It’s a collection of small, little things that tip the balance, which is what I find particularly strange, and rather insidious about addiction. I think a lot of people see the fact that some of this is genetic, not fully realizing the minutest components sometimes make a huge difference. For me, it helps to learn this because it bares addiction for the sum of its parts. I can cope with things a little better when I realize my body and my genes haven’t really betrayed me, but rather that it’s the small stuff that I don’t otherwise pay much attention to that have actually mattered.

  35. kimberlu says:

    I feel like Kirsten tells these stories to get press. . .Basically negative attention seeking…this will be the last post i click on of her doing this. She isnt very interesting and I don’t want to give her clicks.

    I’ll see you all in other posts!

  36. Coco says:

    Maybe one day in the middle of a screaming match with Dax Shepard, she will suddenly stop and say, ‘Oh. This is the Bad Place.’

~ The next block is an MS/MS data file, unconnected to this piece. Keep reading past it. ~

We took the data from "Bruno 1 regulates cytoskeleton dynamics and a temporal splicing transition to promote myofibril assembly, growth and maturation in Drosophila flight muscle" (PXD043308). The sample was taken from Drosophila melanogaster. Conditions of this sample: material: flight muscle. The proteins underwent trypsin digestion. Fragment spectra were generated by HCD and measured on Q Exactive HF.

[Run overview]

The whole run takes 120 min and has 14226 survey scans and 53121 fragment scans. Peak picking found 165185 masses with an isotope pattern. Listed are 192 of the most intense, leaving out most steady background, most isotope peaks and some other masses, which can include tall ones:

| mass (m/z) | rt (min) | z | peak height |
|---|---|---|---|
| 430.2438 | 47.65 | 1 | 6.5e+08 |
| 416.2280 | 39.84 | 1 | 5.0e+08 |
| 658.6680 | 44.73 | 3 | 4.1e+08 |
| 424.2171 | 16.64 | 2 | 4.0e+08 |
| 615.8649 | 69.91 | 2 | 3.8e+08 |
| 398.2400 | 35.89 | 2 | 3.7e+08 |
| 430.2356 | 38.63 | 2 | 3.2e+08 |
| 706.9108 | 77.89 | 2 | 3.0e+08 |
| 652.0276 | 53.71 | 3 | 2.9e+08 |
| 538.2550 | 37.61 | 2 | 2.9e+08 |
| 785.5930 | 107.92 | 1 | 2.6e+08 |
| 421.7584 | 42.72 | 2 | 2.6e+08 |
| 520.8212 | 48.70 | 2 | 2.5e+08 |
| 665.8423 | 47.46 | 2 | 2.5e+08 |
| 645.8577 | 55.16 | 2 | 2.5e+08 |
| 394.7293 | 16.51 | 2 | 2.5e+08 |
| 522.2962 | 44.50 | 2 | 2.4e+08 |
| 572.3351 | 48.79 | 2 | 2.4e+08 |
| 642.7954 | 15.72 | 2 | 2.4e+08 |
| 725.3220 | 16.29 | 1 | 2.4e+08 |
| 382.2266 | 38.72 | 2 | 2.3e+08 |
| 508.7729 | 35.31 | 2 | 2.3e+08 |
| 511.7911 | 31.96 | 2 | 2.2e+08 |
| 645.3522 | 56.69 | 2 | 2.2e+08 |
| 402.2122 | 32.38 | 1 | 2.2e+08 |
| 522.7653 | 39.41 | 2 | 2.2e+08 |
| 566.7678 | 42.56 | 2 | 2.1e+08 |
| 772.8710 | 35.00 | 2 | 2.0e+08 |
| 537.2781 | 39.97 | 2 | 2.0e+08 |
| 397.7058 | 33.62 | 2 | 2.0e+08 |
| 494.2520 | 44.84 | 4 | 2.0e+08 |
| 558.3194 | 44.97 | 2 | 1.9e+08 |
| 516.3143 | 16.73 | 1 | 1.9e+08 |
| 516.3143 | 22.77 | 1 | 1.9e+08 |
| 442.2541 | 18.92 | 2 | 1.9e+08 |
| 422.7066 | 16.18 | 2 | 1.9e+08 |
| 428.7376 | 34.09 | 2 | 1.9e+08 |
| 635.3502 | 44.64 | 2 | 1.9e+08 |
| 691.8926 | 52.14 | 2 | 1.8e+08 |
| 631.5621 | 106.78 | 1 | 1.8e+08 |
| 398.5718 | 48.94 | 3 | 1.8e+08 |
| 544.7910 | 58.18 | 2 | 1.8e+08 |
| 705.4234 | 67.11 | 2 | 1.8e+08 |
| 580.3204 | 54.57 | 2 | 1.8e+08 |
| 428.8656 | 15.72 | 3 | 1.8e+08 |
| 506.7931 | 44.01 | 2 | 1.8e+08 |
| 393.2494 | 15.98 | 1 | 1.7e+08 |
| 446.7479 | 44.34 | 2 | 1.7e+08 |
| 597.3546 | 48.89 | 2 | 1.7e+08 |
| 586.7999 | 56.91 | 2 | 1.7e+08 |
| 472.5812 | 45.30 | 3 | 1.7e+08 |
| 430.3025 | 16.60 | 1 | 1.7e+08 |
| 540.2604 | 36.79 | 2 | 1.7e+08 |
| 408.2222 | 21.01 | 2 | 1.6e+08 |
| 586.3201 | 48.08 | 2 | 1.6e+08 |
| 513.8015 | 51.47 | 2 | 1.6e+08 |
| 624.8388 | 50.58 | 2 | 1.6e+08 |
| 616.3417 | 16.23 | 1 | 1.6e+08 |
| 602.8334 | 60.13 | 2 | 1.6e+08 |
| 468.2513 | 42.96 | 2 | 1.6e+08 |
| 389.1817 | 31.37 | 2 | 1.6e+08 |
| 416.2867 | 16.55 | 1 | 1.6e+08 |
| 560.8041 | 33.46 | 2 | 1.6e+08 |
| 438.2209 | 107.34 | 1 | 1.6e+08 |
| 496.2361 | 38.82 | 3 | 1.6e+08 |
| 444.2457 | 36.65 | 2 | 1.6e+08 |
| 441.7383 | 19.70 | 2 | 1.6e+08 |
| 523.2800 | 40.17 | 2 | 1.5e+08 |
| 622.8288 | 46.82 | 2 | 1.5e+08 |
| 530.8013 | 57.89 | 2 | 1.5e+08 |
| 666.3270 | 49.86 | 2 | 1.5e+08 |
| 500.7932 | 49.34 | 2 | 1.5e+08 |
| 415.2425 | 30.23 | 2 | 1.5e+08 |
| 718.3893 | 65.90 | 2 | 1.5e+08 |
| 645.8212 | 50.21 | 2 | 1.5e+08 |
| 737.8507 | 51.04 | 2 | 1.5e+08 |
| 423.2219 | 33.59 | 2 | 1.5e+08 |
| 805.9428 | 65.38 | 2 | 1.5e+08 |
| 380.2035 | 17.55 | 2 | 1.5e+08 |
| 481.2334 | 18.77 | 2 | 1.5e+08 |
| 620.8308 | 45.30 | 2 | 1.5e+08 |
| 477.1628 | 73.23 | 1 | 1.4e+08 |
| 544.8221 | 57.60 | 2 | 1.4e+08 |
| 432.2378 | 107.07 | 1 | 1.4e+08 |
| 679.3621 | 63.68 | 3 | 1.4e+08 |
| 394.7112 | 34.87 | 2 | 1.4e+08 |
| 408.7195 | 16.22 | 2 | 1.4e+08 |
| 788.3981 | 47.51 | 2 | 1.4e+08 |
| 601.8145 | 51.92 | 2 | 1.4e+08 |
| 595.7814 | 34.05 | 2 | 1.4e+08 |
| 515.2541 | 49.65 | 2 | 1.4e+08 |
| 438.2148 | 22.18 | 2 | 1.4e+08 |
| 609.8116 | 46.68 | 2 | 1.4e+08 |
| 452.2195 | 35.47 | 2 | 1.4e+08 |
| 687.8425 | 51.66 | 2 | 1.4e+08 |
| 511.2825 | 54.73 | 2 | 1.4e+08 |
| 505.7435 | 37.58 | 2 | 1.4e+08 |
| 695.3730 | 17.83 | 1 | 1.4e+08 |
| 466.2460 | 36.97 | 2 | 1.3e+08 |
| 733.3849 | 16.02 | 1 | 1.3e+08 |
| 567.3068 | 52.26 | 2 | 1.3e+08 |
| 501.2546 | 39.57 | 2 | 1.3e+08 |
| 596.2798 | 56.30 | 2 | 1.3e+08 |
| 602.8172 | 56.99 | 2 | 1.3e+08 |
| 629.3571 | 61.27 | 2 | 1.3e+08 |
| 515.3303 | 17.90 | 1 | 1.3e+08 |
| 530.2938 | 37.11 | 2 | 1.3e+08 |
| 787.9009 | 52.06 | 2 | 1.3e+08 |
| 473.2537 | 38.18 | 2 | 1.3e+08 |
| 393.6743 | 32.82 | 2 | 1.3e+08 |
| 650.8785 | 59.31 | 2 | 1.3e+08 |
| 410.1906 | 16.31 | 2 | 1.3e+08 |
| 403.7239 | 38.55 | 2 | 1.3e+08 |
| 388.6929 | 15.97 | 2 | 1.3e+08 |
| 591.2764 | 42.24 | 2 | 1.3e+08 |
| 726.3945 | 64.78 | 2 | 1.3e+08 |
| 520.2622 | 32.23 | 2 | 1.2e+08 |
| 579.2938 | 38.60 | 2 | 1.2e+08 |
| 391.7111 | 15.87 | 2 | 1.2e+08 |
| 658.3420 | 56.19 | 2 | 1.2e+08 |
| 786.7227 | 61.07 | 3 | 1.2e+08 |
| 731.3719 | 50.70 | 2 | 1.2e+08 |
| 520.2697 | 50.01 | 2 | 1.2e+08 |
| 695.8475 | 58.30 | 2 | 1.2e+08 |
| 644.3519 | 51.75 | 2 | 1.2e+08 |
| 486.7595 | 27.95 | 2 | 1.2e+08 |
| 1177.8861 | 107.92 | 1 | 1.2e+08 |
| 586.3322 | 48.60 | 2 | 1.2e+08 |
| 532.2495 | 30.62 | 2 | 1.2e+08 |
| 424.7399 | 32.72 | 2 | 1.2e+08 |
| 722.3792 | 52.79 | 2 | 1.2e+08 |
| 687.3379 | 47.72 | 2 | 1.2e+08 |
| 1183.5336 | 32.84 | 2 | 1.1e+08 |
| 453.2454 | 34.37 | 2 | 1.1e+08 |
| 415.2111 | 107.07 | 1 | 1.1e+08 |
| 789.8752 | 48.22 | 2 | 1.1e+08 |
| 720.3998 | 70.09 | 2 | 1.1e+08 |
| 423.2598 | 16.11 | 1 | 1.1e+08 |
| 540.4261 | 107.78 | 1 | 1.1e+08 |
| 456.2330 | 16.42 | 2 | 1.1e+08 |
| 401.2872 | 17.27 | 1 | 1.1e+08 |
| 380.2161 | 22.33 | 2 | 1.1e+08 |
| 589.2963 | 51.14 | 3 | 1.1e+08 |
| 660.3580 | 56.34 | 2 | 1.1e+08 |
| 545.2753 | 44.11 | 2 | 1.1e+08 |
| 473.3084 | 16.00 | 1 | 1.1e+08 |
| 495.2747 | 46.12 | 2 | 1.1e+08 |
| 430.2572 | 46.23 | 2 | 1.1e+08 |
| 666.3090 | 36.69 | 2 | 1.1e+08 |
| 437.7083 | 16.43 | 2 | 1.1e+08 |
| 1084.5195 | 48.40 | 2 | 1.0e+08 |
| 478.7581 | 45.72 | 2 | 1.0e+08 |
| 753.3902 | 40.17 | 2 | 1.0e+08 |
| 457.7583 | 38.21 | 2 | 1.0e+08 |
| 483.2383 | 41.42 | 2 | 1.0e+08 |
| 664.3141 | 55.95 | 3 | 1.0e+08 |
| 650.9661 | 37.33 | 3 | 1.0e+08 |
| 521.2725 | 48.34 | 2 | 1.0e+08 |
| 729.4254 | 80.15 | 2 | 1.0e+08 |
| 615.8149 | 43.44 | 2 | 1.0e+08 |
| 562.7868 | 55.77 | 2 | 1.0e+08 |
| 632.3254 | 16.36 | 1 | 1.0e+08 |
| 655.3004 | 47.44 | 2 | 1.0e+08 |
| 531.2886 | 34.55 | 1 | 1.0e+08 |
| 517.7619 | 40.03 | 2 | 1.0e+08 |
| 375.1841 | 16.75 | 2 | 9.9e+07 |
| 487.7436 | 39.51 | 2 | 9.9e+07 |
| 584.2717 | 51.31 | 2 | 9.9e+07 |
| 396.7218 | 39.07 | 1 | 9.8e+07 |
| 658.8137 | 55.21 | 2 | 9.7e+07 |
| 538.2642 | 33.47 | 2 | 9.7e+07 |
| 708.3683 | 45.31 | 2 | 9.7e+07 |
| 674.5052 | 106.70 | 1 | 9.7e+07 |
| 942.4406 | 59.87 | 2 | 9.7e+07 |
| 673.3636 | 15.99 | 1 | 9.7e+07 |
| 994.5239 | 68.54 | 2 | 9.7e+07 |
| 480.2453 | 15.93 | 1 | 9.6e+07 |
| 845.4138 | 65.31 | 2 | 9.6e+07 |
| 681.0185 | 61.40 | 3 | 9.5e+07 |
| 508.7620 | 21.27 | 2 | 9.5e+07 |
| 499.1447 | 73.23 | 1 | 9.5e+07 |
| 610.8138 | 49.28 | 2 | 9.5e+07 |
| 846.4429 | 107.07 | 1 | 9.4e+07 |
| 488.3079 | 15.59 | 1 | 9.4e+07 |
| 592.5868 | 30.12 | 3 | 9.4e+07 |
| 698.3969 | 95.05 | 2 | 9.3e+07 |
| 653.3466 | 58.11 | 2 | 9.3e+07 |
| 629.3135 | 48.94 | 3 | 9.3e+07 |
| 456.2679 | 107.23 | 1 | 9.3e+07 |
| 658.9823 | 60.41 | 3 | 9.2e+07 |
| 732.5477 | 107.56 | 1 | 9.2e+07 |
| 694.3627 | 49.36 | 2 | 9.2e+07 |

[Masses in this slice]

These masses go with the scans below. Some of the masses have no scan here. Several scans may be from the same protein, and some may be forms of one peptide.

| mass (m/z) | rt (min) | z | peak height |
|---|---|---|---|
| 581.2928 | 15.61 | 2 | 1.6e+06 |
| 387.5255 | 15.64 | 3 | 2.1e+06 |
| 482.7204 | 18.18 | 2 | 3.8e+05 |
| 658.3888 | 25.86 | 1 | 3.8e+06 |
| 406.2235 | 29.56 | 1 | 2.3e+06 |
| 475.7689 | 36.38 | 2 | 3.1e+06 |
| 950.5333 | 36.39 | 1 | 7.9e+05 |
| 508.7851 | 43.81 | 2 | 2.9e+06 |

37. A says:

    The more I read about stuff like this, the more I think that this is largely for Kristen Bell herself. In spite of what she says, it’s pretty clear to me that she’s rather insecure about a lot of things in her life, especially with her parenting. All the stories that she mentions about her children just seem to me like things she’s in reality quite embarrassed about, but is presenting and putting out there in this manner, almost as if it’s an attempt to preempt any criticism of her, even though I’m fairly certain that the worst criticism she’s getting is from herself.